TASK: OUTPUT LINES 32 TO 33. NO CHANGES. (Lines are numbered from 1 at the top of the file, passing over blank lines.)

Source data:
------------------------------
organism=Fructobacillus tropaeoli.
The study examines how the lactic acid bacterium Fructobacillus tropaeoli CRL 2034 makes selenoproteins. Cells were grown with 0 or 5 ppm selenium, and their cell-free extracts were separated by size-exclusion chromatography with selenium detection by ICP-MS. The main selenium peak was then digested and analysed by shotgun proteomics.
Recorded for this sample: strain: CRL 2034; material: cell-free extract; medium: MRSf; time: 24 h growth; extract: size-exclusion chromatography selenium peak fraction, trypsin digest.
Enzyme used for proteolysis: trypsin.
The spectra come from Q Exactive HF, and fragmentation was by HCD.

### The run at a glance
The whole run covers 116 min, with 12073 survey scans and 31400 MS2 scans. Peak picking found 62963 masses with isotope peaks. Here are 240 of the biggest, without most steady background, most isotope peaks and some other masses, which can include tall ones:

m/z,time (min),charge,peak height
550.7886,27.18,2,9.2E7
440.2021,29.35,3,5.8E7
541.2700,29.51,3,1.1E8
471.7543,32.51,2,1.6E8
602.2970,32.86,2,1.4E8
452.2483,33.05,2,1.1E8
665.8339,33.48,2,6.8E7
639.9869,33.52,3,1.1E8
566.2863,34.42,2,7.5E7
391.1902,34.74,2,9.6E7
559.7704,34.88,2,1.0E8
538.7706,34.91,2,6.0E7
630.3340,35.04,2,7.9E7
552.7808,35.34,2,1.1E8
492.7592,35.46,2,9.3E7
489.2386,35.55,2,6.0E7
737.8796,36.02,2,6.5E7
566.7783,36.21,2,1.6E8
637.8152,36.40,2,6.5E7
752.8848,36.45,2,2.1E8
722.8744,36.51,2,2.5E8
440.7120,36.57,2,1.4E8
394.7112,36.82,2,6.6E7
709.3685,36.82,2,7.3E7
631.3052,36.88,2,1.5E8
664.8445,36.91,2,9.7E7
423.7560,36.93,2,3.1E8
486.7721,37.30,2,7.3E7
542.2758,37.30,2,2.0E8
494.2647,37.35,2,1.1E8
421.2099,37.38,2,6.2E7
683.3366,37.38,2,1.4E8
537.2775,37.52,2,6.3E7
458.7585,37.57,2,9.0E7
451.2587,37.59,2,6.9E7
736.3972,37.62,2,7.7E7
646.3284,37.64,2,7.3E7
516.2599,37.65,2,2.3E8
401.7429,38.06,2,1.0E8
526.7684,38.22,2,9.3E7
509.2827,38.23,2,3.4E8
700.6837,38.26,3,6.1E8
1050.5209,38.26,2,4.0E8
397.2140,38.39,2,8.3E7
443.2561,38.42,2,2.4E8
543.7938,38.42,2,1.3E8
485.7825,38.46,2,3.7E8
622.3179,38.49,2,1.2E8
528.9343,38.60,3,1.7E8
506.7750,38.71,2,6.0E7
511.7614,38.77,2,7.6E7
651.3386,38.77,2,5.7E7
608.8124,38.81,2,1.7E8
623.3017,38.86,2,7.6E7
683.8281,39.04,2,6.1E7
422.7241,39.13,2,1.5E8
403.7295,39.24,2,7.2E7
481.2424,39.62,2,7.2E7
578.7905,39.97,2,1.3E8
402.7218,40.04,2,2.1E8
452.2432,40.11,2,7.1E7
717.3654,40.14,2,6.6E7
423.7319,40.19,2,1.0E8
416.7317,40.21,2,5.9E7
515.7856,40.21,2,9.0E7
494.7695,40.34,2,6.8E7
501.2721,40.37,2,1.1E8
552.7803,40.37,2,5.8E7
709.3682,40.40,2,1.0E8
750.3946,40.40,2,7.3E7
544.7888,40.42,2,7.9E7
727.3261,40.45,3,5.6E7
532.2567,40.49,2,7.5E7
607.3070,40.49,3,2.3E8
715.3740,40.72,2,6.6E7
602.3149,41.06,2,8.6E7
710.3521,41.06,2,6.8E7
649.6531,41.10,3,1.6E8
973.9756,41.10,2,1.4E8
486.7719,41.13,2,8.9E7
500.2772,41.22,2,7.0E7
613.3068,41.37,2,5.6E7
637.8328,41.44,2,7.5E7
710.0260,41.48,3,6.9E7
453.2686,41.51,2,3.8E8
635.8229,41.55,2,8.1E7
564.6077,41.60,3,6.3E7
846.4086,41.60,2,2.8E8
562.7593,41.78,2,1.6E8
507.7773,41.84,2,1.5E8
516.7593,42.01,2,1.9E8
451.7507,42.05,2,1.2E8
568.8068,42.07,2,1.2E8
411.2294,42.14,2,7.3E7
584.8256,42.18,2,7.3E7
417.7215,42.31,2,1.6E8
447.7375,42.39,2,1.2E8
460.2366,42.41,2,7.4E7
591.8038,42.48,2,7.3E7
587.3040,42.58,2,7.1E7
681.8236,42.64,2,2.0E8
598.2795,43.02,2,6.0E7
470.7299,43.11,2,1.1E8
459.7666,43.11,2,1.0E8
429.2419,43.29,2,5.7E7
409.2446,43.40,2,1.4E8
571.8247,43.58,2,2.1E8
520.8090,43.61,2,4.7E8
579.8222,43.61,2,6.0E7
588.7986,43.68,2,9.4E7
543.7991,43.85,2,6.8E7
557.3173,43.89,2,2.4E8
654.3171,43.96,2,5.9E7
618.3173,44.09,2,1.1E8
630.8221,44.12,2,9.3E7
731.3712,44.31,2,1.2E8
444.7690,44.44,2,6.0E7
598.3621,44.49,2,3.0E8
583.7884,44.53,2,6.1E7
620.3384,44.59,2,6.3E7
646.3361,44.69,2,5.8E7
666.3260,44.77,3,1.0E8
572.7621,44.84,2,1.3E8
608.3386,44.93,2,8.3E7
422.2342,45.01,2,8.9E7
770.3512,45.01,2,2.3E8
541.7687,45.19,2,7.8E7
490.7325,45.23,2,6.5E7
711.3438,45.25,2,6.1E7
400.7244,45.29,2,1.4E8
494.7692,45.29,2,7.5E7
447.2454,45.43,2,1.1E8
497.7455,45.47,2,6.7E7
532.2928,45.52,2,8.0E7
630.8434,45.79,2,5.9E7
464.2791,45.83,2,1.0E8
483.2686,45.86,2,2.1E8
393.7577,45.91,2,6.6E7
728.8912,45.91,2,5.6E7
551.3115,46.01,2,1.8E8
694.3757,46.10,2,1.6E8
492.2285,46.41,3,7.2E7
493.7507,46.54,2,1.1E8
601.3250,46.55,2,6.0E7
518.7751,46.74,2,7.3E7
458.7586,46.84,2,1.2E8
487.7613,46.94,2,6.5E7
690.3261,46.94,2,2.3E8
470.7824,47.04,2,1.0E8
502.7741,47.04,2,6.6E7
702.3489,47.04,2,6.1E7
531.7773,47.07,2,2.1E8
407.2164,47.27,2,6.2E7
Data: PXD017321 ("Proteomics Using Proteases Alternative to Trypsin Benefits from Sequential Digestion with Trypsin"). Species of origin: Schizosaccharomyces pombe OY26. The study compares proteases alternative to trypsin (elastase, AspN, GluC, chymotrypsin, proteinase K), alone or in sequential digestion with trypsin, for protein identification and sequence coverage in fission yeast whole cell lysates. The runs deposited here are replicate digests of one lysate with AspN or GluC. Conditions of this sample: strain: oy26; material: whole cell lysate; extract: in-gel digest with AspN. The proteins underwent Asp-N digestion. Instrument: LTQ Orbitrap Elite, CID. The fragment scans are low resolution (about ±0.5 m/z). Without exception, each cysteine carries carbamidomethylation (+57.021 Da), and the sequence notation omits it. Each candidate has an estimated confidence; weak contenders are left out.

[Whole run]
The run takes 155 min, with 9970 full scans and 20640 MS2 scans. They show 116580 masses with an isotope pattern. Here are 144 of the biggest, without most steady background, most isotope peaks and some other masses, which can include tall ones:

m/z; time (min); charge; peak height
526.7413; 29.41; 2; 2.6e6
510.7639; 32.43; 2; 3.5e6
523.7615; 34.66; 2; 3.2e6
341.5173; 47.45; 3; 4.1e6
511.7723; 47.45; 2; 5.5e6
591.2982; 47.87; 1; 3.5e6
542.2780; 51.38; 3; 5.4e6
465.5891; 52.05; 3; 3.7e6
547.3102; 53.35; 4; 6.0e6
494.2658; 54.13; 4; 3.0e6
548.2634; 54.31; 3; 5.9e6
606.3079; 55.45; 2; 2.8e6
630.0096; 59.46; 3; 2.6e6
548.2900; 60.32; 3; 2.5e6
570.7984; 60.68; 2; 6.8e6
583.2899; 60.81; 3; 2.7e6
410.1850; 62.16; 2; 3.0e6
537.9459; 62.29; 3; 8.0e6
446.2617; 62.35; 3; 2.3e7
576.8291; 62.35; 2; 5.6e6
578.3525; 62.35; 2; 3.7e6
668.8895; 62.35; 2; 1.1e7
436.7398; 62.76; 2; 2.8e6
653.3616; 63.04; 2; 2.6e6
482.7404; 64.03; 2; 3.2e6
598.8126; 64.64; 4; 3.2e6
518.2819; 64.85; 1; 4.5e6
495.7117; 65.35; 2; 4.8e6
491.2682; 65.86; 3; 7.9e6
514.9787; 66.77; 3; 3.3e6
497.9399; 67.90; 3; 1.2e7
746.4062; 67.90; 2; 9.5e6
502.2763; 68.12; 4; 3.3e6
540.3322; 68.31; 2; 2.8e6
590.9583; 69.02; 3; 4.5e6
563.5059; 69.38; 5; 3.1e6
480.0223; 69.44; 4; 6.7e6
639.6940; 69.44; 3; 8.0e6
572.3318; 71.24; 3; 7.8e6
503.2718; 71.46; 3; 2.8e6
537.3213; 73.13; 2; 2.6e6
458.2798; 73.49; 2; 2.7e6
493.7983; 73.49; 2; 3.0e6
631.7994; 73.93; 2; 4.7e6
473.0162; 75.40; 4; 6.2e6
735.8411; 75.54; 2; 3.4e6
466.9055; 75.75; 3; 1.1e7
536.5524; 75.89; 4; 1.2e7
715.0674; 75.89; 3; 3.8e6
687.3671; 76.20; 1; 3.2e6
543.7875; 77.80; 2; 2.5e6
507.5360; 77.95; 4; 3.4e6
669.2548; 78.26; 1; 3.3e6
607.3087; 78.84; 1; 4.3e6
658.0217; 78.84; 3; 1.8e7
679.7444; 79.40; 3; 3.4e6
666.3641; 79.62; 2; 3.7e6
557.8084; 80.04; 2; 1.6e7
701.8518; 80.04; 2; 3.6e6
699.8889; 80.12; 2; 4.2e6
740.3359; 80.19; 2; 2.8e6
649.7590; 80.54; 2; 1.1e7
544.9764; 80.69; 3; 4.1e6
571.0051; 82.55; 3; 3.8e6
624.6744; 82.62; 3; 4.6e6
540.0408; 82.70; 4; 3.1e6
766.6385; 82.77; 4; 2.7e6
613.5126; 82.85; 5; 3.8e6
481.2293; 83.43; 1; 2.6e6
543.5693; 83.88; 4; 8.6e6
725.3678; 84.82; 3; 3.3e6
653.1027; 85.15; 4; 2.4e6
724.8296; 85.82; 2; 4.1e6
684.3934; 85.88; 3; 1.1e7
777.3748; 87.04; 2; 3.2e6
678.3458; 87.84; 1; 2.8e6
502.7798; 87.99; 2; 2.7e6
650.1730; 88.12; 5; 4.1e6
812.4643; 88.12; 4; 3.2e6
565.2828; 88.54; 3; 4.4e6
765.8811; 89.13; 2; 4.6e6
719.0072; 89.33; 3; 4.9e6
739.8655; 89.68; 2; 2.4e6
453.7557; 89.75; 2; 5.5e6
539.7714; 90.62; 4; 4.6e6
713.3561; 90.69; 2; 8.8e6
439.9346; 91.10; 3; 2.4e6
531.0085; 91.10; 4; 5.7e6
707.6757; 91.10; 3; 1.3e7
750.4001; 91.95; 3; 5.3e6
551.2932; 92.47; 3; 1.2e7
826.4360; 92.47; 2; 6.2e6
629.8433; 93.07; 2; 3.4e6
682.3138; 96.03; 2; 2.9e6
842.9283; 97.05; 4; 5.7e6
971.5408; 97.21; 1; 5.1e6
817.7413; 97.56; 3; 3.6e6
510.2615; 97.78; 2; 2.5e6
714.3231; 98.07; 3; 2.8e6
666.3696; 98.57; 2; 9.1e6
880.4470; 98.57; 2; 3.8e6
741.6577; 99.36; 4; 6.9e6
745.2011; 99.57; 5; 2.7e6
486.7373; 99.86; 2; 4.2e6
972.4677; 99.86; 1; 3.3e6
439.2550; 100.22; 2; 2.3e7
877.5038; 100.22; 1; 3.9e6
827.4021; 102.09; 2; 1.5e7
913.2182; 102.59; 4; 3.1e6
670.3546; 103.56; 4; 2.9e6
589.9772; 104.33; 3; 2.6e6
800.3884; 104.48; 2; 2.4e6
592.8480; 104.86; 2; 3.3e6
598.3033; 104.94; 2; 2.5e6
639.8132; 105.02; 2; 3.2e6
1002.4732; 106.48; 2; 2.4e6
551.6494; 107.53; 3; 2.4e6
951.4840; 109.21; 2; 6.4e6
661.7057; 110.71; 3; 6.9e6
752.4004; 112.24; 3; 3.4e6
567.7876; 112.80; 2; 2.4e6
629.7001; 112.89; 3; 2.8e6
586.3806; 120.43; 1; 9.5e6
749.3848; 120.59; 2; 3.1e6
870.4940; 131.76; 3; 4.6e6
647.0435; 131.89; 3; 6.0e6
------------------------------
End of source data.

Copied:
709.3685,36.82,2,7.3E7
631.3052,36.88,2,1.5E8